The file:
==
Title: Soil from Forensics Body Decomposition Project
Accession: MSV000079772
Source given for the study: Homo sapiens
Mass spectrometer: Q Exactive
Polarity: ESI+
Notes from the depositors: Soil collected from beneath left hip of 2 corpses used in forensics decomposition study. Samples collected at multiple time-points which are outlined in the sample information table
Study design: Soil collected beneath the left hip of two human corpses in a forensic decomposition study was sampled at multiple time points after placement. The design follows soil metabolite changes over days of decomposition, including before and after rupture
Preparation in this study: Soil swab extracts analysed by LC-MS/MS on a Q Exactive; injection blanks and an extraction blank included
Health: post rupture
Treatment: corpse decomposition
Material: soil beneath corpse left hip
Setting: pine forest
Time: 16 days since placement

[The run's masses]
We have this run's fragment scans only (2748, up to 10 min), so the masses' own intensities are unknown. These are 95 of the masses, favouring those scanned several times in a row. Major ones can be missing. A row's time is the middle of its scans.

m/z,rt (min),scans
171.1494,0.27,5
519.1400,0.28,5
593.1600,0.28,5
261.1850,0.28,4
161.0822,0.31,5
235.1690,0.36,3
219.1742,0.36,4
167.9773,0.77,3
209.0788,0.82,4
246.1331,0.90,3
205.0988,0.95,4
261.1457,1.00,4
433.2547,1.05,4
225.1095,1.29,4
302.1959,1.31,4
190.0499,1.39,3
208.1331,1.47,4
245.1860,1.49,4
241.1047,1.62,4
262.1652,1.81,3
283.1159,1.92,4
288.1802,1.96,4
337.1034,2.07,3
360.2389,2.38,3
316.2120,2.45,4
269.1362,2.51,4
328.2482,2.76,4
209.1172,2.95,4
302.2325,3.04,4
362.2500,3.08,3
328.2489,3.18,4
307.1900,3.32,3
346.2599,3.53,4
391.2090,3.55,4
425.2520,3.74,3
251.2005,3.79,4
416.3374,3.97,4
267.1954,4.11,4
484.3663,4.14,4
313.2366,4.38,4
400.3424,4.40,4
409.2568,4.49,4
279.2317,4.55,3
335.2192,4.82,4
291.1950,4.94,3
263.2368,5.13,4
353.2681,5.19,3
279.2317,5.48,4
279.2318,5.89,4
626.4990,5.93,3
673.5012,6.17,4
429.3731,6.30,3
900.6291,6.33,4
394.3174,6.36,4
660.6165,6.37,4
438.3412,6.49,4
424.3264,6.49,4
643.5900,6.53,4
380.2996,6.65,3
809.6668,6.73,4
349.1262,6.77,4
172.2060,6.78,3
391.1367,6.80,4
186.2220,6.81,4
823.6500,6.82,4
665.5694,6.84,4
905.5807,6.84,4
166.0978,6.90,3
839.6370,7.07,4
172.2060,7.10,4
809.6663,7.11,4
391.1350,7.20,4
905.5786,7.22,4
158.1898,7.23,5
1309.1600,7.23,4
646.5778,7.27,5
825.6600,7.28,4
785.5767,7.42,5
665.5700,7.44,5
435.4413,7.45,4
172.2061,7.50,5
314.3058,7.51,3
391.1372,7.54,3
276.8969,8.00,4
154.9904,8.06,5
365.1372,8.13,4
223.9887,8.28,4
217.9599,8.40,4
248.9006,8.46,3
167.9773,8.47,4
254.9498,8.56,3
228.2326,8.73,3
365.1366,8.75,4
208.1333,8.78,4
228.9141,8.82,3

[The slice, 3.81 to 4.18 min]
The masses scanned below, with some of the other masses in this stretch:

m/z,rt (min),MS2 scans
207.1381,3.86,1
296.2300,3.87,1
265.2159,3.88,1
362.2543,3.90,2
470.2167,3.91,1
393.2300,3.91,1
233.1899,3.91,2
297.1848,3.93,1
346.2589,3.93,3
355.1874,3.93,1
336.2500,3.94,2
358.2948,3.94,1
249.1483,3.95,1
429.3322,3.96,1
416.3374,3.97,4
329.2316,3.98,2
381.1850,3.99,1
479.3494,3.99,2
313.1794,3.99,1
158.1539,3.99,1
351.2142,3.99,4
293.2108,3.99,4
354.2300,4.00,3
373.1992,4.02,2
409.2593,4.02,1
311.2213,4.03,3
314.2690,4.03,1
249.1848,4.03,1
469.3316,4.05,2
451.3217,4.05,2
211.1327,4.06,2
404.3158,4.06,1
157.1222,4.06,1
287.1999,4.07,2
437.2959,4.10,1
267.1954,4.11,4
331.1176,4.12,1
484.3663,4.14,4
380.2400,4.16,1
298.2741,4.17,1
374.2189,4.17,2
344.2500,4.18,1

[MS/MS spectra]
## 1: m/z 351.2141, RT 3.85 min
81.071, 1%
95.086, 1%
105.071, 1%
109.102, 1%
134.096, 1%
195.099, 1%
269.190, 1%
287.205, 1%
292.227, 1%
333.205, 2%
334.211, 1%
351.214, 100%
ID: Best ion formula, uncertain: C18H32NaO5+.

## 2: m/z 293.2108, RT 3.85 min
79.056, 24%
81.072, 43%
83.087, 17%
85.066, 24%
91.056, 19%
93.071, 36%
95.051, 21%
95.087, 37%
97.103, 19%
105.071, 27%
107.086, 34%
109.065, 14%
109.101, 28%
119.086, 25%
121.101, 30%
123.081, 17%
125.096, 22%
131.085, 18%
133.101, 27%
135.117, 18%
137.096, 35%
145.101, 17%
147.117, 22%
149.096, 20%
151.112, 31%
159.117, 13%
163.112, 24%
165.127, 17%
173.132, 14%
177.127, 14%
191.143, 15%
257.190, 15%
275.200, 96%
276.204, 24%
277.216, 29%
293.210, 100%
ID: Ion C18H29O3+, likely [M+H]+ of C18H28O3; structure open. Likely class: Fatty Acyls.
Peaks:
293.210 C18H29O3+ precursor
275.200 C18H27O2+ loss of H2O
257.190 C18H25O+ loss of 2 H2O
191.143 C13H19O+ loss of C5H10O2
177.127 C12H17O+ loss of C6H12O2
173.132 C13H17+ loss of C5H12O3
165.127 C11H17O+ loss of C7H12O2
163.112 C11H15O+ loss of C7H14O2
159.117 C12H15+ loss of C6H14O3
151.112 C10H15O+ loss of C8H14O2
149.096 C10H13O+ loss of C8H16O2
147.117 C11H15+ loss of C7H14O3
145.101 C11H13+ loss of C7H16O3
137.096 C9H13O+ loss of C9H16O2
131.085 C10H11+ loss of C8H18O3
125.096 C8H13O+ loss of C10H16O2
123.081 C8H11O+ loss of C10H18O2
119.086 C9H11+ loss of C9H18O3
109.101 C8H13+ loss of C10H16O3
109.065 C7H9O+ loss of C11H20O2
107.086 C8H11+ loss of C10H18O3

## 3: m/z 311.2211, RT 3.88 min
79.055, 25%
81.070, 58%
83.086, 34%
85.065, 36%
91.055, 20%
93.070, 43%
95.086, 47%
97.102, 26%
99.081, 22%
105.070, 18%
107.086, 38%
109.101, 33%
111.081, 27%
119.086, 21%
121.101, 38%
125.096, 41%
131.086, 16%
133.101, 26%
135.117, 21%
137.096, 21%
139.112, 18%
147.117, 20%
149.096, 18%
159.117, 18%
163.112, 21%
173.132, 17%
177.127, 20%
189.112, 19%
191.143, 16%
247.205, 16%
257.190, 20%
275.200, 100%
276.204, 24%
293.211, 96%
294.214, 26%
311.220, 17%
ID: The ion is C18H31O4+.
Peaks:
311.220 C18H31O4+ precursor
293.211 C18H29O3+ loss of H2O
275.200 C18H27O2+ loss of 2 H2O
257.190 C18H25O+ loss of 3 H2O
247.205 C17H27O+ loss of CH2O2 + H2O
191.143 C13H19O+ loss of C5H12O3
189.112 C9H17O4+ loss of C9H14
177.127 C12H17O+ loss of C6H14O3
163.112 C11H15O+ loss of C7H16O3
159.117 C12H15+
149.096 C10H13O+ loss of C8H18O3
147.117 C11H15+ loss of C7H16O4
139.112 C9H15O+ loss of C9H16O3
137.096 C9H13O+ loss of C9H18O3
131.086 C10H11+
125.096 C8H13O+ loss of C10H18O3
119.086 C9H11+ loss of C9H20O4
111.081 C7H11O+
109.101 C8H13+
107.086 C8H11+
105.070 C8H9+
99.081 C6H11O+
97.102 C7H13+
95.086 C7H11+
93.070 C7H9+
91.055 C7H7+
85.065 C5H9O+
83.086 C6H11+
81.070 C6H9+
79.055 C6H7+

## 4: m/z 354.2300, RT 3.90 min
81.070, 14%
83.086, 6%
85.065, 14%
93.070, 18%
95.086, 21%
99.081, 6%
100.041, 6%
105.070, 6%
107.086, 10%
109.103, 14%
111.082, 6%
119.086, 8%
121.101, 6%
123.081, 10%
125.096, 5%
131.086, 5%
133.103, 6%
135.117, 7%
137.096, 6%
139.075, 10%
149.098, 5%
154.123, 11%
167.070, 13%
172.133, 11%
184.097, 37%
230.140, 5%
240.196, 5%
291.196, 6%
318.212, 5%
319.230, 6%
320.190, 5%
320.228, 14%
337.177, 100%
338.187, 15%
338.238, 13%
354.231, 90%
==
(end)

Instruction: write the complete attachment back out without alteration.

Title: Soil from Forensics Body Decomposition Project
Accession: MSV000079772
Source given for the study: Homo sapiens
Mass spectrometer: Q Exactive
Polarity: ESI+
Notes from the depositors: Soil collected from beneath left hip of 2 corpses used in forensics decomposition study. Samples collected at multiple time-points which are outlined in the sample information table
Study design: Soil collected beneath the left hip of two human corpses in a forensic decomposition study was sampled at multiple time points after placement. The design follows soil metabolite changes over days of decomposition, including before and after rupture
Preparation in this study: Soil swab extracts analysed by LC-MS/MS on a Q Exactive; injection blanks and an extraction blank included
Health: post rupture
Treatment: corpse decomposition
Material: soil beneath corpse left hip
Setting: pine forest
Time: 16 days since placement

[The run's masses]
We have this run's fragment scans only (2748, up to 10 min), so the masses' own intensities are unknown. These are 95 of the masses, favouring those scanned several times in a row. Major ones can be missing. A row's time is the middle of its scans.

m/z,rt (min),scans
171.1494,0.27,5
519.1400,0.28,5
593.1600,0.28,5
261.1850,0.28,4
161.0822,0.31,5
235.1690,0.36,3
219.1742,0.36,4
167.9773,0.77,3
209.0788,0.82,4
246.1331,0.90,3
205.0988,0.95,4
261.1457,1.00,4
433.2547,1.05,4
225.1095,1.29,4
302.1959,1.31,4
190.0499,1.39,3
208.1331,1.47,4
245.1860,1.49,4
241.1047,1.62,4
262.1652,1.81,3
283.1159,1.92,4
288.1802,1.96,4
337.1034,2.07,3
360.2389,2.38,3
316.2120,2.45,4
269.1362,2.51,4
328.2482,2.76,4
209.1172,2.95,4
302.2325,3.04,4
362.2500,3.08,3
328.2489,3.18,4
307.1900,3.32,3
346.2599,3.53,4
391.2090,3.55,4
425.2520,3.74,3
251.2005,3.79,4
416.3374,3.97,4
267.1954,4.11,4
484.3663,4.14,4
313.2366,4.38,4
400.3424,4.40,4
409.2568,4.49,4
279.2317,4.55,3
335.2192,4.82,4
291.1950,4.94,3
263.2368,5.13,4
353.2681,5.19,3
279.2317,5.48,4
279.2318,5.89,4
626.4990,5.93,3
673.5012,6.17,4
429.3731,6.30,3
900.6291,6.33,4
394.3174,6.36,4
660.6165,6.37,4
438.3412,6.49,4
424.3264,6.49,4
643.5900,6.53,4
380.2996,6.65,3
809.6668,6.73,4
349.1262,6.77,4
172.2060,6.78,3
391.1367,6.80,4
186.2220,6.81,4
823.6500,6.82,4
665.5694,6.84,4
905.5807,6.84,4
166.0978,6.90,3
839.6370,7.07,4
172.2060,7.10,4
809.6663,7.11,4
391.1350,7.20,4
905.5786,7.22,4
158.1898,7.23,5
1309.1600,7.23,4
646.5778,7.27,5
825.6600,7.28,4
785.5767,7.42,5
665.5700,7.44,5
435.4413,7.45,4
172.2061,7.50,5
314.3058,7.51,3
391.1372,7.54,3
276.8969,8.00,4
154.9904,8.06,5
365.1372,8.13,4
223.9887,8.28,4
217.9599,8.40,4
248.9006,8.46,3
167.9773,8.47,4
254.9498,8.56,3
228.2326,8.73,3
365.1366,8.75,4
208.1333,8.78,4
228.9141,8.82,3

[The slice, 3.81 to 4.18 min]
The masses scanned below, with some of the other masses in this stretch:

m/z,rt (min),MS2 scans
207.1381,3.86,1
296.2300,3.87,1
265.2159,3.88,1
362.2543,3.90,2
470.2167,3.91,1
393.2300,3.91,1
233.1899,3.91,2
297.1848,3.93,1
346.2589,3.93,3
355.1874,3.93,1
336.2500,3.94,2
358.2948,3.94,1
249.1483,3.95,1
429.3322,3.96,1
416.3374,3.97,4
329.2316,3.98,2
381.1850,3.99,1
479.3494,3.99,2
313.1794,3.99,1
158.1539,3.99,1
351.2142,3.99,4
293.2108,3.99,4
354.2300,4.00,3
373.1992,4.02,2
409.2593,4.02,1
311.2213,4.03,3
314.2690,4.03,1
249.1848,4.03,1
469.3316,4.05,2
451.3217,4.05,2
211.1327,4.06,2
404.3158,4.06,1
157.1222,4.06,1
287.1999,4.07,2
437.2959,4.10,1
267.1954,4.11,4
331.1176,4.12,1
484.3663,4.14,4
380.2400,4.16,1
298.2741,4.17,1
374.2189,4.17,2
344.2500,4.18,1

[MS/MS spectra]
## 1: m/z 351.2141, RT 3.85 min
81.071, 1%
95.086, 1%
105.071, 1%
109.102, 1%
134.096, 1%
195.099, 1%
269.190, 1%
287.205, 1%
292.227, 1%
333.205, 2%
334.211, 1%
351.214, 100%
ID: Best ion formula, uncertain: C18H32NaO5+.

## 2: m/z 293.2108, RT 3.85 min
79.056, 24%
81.072, 43%
83.087, 17%
85.066, 24%
91.056, 19%
93.071, 36%
95.051, 21%
95.087, 37%
97.103, 19%
105.071, 27%
107.086, 34%
109.065, 14%
109.101, 28%
119.086, 25%
121.101, 30%
123.081, 17%
125.096, 22%
131.085, 18%
133.101, 27%
135.117, 18%
137.096, 35%
145.101, 17%
147.117, 22%
149.096, 20%
151.112, 31%
159.117, 13%
163.112, 24%
165.127, 17%
173.132, 14%
177.127, 14%
191.143, 15%
257.190, 15%
275.200, 96%
276.204, 24%
277.216, 29%
293.210, 100%
ID: Ion C18H29O3+, likely [M+H]+ of C18H28O3; structure open. Likely class: Fatty Acyls.
Peaks:
293.210 C18H29O3+ precursor
275.200 C18H27O2+ loss of H2O
257.190 C18H25O+ loss of 2 H2O
191.143 C13H19O+ loss of C5H10O2
177.127 C12H17O+ loss of C6H12O2
173.132 C13H17+ loss of C5H12O3
165.127 C11H17O+ loss of C7H12O2
163.112 C11H15O+ loss of C7H14O2
159.117 C12H15+ loss of C6H14O3
151.112 C10H15O+ loss of C8H14O2
149.096 C10H13O+ loss of C8H16O2
147.117 C11H15+ loss of C7H14O3
145.101 C11H13+ loss of C7H16O3
137.096 C9H13O+ loss of C9H16O2
131.085 C10H11+ loss of C8H18O3
125.096 C8H13O+ loss of C10H16O2
123.081 C8H11O+ loss of C10H18O2
119.086 C9H11+ loss of C9H18O3
109.101 C8H13+ loss of C10H16O3
109.065 C7H9O+ loss of C11H20O2
107.086 C8H11+ loss of C10H18O3

## 3: m/z 311.2211, RT 3.88 min
79.055, 25%
81.070, 58%
83.086, 34%
85.065, 36%
91.055, 20%
93.070, 43%
95.086, 47%
97.102, 26%
99.081, 22%
105.070, 18%
107.086, 38%
109.101, 33%
111.081, 27%
119.086, 21%
121.101, 38%
125.096, 41%
131.086, 16%
133.101, 26%
135.117, 21%
137.096, 21%
139.112, 18%
147.117, 20%
149.096, 18%
159.117, 18%
163.112, 21%
173.132, 17%
177.127, 20%
189.112, 19%
191.143, 16%
247.205, 16%
257.190, 20%
275.200, 100%
276.204, 24%
293.211, 96%
294.214, 26%
311.220, 17%
ID: The ion is C18H31O4+.
Peaks:
311.220 C18H31O4+ precursor
293.211 C18H29O3+ loss of H2O
275.200 C18H27O2+ loss of 2 H2O
257.190 C18H25O+ loss of 3 H2O
247.205 C17H27O+ loss of CH2O2 + H2O
191.143 C13H19O+ loss of C5H12O3
189.112 C9H17O4+ loss of C9H14
177.127 C12H17O+ loss of C6H14O3
163.112 C11H15O+ loss of C7H16O3
159.117 C12H15+
149.096 C10H13O+ loss of C8H18O3
147.117 C11H15+ loss of C7H16O4
139.112 C9H15O+ loss of C9H16O3
137.096 C9H13O+ loss of C9H18O3
131.086 C10H11+
125.096 C8H13O+ loss of C10H18O3
119.086 C9H11+ loss of C9H20O4
111.081 C7H11O+
109.101 C8H13+
107.086 C8H11+
105.070 C8H9+
99.081 C6H11O+
97.102 C7H13+
95.086 C7H11+
93.070 C7H9+
91.055 C7H7+
85.065 C5H9O+
83.086 C6H11+
81.070 C6H9+
79.055 C6H7+

## 4: m/z 354.2300, RT 3.90 min
81.070, 14%
83.086, 6%
85.065, 14%
93.070, 18%
95.086, 21%
99.081, 6%
100.041, 6%
105.070, 6%
107.086, 10%
109.103, 14%
111.082, 6%
119.086, 8%
121.101, 6%
123.081, 10%
125.096, 5%
131.086, 5%
133.103, 6%
135.117, 7%
137.096, 6%
139.075, 10%
149.098, 5%
154.123, 11%
167.070, 13%
172.133, 11%
184.097, 37%
230.140, 5%
240.196, 5%
291.196, 6%
318.212, 5%
319.230, 6%
320.190, 5%
320.228, 14%
337.177, 100%
338.187, 15%
338.238, 13%
354.231, 90%